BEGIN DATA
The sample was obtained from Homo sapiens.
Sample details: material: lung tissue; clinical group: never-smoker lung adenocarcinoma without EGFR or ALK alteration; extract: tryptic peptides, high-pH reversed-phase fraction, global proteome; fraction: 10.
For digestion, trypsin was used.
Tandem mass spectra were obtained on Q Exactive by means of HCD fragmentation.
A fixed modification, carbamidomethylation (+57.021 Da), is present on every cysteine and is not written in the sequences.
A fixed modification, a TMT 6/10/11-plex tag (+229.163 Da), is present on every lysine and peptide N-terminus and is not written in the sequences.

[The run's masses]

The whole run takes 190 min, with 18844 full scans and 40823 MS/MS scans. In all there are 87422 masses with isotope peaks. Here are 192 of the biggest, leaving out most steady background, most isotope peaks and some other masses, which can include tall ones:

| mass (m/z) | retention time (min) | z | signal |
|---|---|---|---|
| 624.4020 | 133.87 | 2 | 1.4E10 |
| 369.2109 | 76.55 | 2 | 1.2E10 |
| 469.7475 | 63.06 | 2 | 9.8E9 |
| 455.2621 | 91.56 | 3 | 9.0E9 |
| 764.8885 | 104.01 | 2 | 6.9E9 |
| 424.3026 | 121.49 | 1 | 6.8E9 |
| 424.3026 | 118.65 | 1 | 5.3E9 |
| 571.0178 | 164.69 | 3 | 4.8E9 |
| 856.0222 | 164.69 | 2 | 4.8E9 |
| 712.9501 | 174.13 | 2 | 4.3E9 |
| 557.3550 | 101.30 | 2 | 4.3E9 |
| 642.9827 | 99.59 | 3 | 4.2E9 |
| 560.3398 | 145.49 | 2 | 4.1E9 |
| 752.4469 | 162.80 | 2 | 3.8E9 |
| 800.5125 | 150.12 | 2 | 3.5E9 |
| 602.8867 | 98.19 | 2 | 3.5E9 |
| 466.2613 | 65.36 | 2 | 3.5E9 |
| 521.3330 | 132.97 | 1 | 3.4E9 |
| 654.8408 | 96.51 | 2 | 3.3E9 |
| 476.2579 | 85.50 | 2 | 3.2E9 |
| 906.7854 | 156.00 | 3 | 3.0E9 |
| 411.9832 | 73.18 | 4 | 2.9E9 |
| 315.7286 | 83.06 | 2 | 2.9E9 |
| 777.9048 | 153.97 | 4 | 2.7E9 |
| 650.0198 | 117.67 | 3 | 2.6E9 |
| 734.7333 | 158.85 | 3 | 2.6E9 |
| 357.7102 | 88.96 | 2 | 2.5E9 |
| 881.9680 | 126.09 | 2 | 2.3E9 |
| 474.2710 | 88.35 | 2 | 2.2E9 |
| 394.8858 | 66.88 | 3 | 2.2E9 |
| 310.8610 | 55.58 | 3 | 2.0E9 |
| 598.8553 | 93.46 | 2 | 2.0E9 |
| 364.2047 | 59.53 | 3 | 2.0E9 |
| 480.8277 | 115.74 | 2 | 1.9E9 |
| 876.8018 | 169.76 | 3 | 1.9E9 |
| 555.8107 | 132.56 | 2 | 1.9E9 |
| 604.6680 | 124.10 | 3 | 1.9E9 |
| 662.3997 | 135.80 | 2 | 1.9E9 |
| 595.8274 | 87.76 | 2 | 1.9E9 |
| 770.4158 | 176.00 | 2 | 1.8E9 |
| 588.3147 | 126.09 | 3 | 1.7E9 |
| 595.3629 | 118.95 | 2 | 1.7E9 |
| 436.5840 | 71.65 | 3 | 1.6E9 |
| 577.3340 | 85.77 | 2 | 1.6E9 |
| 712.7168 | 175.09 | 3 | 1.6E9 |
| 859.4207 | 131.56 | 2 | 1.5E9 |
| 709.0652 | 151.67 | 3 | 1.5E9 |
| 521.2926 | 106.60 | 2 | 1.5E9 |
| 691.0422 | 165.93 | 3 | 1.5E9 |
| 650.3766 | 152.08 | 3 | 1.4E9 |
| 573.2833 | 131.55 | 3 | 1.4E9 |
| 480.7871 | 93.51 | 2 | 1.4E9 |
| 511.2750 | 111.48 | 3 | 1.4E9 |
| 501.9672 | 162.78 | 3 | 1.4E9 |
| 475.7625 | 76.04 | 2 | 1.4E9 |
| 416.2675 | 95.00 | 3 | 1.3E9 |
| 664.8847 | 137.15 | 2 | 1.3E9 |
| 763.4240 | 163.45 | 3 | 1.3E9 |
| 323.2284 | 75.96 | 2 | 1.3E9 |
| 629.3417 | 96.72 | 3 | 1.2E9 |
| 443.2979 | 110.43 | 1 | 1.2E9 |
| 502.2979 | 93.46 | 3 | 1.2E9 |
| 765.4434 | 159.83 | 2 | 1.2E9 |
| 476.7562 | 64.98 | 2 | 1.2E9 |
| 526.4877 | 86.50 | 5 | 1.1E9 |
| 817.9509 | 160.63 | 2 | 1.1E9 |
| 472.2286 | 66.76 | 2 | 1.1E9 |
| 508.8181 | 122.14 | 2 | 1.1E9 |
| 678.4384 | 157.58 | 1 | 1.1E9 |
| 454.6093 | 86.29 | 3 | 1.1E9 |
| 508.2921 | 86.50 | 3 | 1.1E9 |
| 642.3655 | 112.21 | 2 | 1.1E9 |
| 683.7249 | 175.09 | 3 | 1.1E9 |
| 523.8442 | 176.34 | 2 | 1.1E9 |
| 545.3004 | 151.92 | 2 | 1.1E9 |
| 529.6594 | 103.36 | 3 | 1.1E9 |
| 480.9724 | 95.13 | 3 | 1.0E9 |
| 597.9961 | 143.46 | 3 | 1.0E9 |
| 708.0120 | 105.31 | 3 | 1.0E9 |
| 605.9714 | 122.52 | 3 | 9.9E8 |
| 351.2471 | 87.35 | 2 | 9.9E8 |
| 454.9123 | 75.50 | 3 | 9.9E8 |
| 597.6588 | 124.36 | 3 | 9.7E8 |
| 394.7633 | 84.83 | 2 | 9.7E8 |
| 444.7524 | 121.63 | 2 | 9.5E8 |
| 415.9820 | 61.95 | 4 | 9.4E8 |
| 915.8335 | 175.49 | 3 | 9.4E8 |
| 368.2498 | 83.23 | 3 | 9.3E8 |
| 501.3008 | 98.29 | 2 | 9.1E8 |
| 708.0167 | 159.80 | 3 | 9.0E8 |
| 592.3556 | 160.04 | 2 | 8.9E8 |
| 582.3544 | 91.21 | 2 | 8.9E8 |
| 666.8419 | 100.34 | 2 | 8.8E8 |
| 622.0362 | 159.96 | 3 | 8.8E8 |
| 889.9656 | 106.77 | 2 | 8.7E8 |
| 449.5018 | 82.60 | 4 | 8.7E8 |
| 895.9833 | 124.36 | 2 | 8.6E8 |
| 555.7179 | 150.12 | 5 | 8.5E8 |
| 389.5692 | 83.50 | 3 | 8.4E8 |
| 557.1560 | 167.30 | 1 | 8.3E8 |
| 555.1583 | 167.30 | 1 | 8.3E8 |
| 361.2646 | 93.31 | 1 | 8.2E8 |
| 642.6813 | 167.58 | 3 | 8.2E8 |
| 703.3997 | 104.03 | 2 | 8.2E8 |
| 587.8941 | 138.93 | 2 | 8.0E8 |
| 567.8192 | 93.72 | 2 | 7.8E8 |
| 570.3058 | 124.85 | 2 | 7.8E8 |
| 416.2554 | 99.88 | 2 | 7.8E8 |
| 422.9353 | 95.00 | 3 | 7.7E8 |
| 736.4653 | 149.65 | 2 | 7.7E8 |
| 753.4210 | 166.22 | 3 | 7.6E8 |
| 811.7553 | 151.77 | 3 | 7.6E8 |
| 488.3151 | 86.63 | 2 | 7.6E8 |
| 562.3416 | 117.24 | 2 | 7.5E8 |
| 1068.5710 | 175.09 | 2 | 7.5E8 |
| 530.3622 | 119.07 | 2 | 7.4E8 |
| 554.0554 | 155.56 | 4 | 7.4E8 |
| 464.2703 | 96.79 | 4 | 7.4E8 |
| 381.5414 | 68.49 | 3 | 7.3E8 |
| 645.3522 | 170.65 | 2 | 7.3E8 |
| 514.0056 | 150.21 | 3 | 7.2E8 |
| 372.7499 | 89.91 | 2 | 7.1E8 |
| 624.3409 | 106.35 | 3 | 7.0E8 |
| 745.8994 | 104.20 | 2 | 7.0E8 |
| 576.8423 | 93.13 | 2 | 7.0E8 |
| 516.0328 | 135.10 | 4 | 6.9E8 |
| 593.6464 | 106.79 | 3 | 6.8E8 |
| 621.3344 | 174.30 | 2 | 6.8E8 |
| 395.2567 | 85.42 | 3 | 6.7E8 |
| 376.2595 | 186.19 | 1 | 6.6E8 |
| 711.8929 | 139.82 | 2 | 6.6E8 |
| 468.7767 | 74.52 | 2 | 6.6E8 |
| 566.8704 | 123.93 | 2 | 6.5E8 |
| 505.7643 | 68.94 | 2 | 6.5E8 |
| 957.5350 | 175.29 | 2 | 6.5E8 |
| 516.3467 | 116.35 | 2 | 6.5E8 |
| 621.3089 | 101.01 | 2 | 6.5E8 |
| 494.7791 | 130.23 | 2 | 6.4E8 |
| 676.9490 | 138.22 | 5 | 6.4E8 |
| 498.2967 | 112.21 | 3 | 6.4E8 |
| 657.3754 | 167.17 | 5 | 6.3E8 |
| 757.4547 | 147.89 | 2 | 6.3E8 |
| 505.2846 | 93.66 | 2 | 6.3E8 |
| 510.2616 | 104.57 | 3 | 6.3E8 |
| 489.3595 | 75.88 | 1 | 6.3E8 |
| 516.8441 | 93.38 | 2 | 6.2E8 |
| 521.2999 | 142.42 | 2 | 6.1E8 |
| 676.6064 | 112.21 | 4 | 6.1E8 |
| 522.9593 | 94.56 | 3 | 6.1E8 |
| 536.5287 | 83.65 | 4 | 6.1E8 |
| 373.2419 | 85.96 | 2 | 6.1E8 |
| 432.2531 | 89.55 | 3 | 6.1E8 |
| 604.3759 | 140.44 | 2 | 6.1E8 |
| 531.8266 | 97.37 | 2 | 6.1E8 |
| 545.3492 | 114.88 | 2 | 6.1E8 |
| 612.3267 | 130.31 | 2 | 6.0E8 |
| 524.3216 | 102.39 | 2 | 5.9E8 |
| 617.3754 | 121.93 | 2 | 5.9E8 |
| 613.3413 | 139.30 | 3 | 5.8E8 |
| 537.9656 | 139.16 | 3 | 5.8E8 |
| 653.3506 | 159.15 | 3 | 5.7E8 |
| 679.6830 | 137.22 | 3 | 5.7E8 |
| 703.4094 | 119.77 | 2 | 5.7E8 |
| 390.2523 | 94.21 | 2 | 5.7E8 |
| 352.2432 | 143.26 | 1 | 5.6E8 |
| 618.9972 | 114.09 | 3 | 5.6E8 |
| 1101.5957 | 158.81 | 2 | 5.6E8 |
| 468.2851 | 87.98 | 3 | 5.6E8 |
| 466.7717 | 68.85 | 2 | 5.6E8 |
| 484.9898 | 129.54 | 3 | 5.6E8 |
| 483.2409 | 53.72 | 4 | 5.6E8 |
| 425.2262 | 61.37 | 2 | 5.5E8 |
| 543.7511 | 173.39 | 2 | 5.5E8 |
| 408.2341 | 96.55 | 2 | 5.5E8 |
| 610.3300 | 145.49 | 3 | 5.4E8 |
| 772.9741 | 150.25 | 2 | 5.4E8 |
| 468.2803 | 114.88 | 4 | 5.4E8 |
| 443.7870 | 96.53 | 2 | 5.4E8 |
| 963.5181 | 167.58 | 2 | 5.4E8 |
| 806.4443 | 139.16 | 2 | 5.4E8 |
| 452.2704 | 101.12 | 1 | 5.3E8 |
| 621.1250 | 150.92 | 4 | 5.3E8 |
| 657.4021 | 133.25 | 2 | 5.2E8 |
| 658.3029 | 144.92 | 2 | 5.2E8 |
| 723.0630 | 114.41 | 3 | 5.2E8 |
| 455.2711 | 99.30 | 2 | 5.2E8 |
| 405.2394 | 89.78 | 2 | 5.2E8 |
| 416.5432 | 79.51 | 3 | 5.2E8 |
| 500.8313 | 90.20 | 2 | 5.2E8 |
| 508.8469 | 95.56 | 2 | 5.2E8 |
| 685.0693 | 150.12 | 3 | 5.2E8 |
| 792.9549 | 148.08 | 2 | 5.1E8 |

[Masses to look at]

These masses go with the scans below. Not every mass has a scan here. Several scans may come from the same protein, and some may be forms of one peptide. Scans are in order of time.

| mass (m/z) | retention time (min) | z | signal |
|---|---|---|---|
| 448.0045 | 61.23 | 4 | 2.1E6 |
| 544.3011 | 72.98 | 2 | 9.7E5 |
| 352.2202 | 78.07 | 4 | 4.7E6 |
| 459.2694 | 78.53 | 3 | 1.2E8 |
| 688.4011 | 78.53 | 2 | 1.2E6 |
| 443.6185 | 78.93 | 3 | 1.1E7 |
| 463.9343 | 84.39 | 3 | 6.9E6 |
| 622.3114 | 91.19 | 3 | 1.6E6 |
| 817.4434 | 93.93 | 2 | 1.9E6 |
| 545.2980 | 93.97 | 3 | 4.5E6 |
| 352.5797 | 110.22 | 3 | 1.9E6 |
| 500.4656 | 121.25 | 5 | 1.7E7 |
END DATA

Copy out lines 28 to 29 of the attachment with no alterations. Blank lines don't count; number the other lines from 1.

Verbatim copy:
| 521.3330 | 132.97 | 1 | 3.4E9 |
| 654.8408 | 96.51 | 2 | 3.3E9 |